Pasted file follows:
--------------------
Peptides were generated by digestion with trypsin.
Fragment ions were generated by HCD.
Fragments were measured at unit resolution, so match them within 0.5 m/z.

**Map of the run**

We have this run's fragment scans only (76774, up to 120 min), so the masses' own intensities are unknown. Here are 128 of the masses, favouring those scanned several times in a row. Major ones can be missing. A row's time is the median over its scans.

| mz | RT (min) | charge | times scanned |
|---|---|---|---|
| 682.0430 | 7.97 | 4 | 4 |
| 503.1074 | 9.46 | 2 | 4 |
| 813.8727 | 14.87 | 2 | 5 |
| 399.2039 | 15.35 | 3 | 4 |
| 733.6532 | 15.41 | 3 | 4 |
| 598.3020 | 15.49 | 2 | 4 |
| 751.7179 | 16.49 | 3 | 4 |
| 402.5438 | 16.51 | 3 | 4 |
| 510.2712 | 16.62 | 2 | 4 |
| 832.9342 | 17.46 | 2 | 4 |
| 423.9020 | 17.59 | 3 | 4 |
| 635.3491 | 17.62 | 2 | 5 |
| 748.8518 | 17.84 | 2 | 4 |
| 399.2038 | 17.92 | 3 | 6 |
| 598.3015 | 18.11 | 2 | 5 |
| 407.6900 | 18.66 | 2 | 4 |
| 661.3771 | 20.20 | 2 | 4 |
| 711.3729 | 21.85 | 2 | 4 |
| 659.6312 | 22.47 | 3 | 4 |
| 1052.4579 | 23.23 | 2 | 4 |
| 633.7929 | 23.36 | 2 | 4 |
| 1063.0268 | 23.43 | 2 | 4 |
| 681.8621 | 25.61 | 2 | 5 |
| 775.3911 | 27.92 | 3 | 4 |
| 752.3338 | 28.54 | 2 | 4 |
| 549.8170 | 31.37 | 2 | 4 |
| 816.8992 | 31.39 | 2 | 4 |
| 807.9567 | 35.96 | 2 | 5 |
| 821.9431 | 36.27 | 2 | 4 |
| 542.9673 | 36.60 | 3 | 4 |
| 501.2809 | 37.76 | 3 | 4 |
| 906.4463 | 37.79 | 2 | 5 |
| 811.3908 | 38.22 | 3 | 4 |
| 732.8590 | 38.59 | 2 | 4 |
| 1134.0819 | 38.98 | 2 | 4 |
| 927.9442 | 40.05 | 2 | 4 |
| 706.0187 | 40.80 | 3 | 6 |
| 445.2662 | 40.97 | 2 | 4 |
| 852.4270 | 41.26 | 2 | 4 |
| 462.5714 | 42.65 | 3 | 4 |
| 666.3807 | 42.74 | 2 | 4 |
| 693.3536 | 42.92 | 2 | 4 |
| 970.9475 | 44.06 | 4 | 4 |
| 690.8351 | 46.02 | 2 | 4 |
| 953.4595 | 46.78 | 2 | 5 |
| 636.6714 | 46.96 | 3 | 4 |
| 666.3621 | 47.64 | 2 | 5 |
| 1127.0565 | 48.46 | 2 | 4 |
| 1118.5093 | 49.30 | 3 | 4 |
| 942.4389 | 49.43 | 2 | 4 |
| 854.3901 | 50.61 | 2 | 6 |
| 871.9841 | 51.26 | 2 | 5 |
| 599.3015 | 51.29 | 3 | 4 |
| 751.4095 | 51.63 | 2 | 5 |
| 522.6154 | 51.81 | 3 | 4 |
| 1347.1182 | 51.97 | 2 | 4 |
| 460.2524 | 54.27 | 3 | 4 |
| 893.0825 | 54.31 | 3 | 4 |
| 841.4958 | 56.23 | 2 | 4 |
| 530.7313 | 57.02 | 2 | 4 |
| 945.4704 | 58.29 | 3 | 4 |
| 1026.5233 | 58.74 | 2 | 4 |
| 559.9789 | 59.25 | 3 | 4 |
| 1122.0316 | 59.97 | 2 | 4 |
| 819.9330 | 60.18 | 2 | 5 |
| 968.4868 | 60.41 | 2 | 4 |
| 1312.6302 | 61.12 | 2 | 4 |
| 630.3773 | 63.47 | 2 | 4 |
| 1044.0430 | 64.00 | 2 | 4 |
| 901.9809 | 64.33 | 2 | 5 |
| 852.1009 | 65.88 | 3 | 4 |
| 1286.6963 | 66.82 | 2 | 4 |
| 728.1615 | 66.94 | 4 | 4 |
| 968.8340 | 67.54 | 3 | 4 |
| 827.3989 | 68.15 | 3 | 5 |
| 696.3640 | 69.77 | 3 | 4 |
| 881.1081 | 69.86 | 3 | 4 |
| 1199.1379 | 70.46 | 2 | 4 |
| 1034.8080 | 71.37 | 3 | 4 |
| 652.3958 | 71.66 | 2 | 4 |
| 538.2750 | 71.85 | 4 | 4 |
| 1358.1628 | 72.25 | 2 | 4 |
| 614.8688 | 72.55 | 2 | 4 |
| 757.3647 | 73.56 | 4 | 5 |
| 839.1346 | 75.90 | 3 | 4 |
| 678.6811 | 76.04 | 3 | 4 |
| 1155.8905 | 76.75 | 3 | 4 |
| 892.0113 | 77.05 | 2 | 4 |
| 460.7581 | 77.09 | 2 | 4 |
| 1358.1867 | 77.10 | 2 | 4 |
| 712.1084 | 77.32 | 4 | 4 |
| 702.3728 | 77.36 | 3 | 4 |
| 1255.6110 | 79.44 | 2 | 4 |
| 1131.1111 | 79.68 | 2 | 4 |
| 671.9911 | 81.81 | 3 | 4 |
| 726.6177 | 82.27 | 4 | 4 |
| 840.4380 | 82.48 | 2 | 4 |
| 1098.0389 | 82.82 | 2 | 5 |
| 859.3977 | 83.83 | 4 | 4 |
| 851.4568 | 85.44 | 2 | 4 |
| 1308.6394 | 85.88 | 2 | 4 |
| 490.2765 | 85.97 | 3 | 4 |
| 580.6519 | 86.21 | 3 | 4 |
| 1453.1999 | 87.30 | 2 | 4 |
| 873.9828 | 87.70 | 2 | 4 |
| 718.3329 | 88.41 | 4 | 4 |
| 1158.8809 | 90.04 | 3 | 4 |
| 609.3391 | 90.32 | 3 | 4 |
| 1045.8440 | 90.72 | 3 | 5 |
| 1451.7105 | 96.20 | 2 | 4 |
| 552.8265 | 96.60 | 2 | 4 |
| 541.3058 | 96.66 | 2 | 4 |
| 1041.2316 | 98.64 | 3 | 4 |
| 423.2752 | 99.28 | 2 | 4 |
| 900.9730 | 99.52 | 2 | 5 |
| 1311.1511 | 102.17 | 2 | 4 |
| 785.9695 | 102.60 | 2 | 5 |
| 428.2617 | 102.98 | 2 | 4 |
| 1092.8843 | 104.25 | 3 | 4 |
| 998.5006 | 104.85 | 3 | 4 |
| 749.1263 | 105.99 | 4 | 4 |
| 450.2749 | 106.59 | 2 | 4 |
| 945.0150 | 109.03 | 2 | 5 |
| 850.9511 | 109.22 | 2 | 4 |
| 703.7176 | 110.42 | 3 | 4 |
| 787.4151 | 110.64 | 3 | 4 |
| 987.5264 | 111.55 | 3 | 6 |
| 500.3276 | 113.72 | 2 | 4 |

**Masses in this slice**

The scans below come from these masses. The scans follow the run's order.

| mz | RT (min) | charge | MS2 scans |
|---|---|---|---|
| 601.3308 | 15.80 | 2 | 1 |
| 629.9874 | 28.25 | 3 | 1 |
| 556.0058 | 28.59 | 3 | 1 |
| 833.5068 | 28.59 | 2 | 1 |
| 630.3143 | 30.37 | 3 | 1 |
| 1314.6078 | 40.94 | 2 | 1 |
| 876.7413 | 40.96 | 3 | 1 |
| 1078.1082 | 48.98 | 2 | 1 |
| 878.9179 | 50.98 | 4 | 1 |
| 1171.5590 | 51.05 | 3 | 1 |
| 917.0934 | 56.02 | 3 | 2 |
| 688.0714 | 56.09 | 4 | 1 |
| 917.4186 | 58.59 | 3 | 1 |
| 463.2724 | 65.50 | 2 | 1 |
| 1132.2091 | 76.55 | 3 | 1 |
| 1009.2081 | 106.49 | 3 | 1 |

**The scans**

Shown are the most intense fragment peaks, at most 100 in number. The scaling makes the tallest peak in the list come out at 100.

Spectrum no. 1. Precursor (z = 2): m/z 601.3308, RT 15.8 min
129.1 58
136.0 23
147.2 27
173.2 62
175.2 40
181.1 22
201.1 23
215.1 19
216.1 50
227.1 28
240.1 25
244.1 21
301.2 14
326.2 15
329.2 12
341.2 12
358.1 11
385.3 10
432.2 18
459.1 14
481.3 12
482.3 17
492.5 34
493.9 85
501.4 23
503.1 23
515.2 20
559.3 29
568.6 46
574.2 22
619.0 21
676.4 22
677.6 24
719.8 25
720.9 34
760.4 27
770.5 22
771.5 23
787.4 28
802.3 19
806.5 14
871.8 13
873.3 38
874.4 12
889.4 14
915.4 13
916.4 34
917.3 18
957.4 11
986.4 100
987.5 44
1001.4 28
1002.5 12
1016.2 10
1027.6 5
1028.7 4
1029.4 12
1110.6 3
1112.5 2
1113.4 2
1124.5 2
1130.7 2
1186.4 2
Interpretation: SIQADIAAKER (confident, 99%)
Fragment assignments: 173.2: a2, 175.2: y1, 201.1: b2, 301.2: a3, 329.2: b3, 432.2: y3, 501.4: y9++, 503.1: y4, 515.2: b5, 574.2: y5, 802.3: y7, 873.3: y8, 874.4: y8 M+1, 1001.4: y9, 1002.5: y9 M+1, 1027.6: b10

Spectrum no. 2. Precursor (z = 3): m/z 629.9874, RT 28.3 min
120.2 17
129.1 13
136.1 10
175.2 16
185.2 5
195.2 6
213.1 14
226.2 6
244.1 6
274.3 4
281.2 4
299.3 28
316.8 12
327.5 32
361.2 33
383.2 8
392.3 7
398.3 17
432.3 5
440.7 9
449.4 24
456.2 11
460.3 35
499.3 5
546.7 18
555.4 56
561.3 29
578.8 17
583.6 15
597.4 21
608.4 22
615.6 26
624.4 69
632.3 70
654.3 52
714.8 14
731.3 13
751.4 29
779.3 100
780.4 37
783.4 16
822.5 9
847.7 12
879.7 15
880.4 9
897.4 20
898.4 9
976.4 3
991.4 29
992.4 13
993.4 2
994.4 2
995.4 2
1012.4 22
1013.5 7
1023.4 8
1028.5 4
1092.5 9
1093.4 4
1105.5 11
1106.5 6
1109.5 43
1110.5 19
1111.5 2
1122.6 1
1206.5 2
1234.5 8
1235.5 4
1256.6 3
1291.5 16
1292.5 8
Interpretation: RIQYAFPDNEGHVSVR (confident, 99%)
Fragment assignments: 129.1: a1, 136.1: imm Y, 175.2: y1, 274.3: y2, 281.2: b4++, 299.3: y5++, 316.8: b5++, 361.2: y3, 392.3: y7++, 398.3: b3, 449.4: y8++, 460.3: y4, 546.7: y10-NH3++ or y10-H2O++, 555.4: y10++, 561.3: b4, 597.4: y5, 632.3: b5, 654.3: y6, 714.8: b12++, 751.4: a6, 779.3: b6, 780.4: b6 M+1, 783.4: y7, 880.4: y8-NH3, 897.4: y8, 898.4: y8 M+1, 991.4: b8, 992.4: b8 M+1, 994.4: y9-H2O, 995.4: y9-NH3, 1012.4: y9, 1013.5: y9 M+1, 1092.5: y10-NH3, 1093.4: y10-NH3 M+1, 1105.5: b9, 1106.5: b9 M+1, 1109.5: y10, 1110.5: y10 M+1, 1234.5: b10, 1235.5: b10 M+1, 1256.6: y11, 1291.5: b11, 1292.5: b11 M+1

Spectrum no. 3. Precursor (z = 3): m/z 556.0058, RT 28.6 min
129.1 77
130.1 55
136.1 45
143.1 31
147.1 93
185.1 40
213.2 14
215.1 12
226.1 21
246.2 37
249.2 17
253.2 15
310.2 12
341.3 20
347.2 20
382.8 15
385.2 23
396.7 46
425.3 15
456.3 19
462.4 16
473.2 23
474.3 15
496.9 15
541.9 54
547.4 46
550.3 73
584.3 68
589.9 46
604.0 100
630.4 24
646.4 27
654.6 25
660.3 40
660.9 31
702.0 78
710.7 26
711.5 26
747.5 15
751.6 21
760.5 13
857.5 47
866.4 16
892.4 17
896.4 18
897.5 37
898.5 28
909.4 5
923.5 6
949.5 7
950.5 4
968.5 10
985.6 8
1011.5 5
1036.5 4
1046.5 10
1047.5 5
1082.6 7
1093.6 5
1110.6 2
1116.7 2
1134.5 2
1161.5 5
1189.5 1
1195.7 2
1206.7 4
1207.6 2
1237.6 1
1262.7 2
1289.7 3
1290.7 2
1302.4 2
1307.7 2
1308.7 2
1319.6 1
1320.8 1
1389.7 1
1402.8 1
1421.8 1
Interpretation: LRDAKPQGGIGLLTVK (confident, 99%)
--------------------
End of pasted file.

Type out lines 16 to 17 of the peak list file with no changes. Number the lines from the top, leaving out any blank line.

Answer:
| 510.2712 | 16.62 | 2 | 4 |
| 832.9342 | 17.46 | 2 | 4 |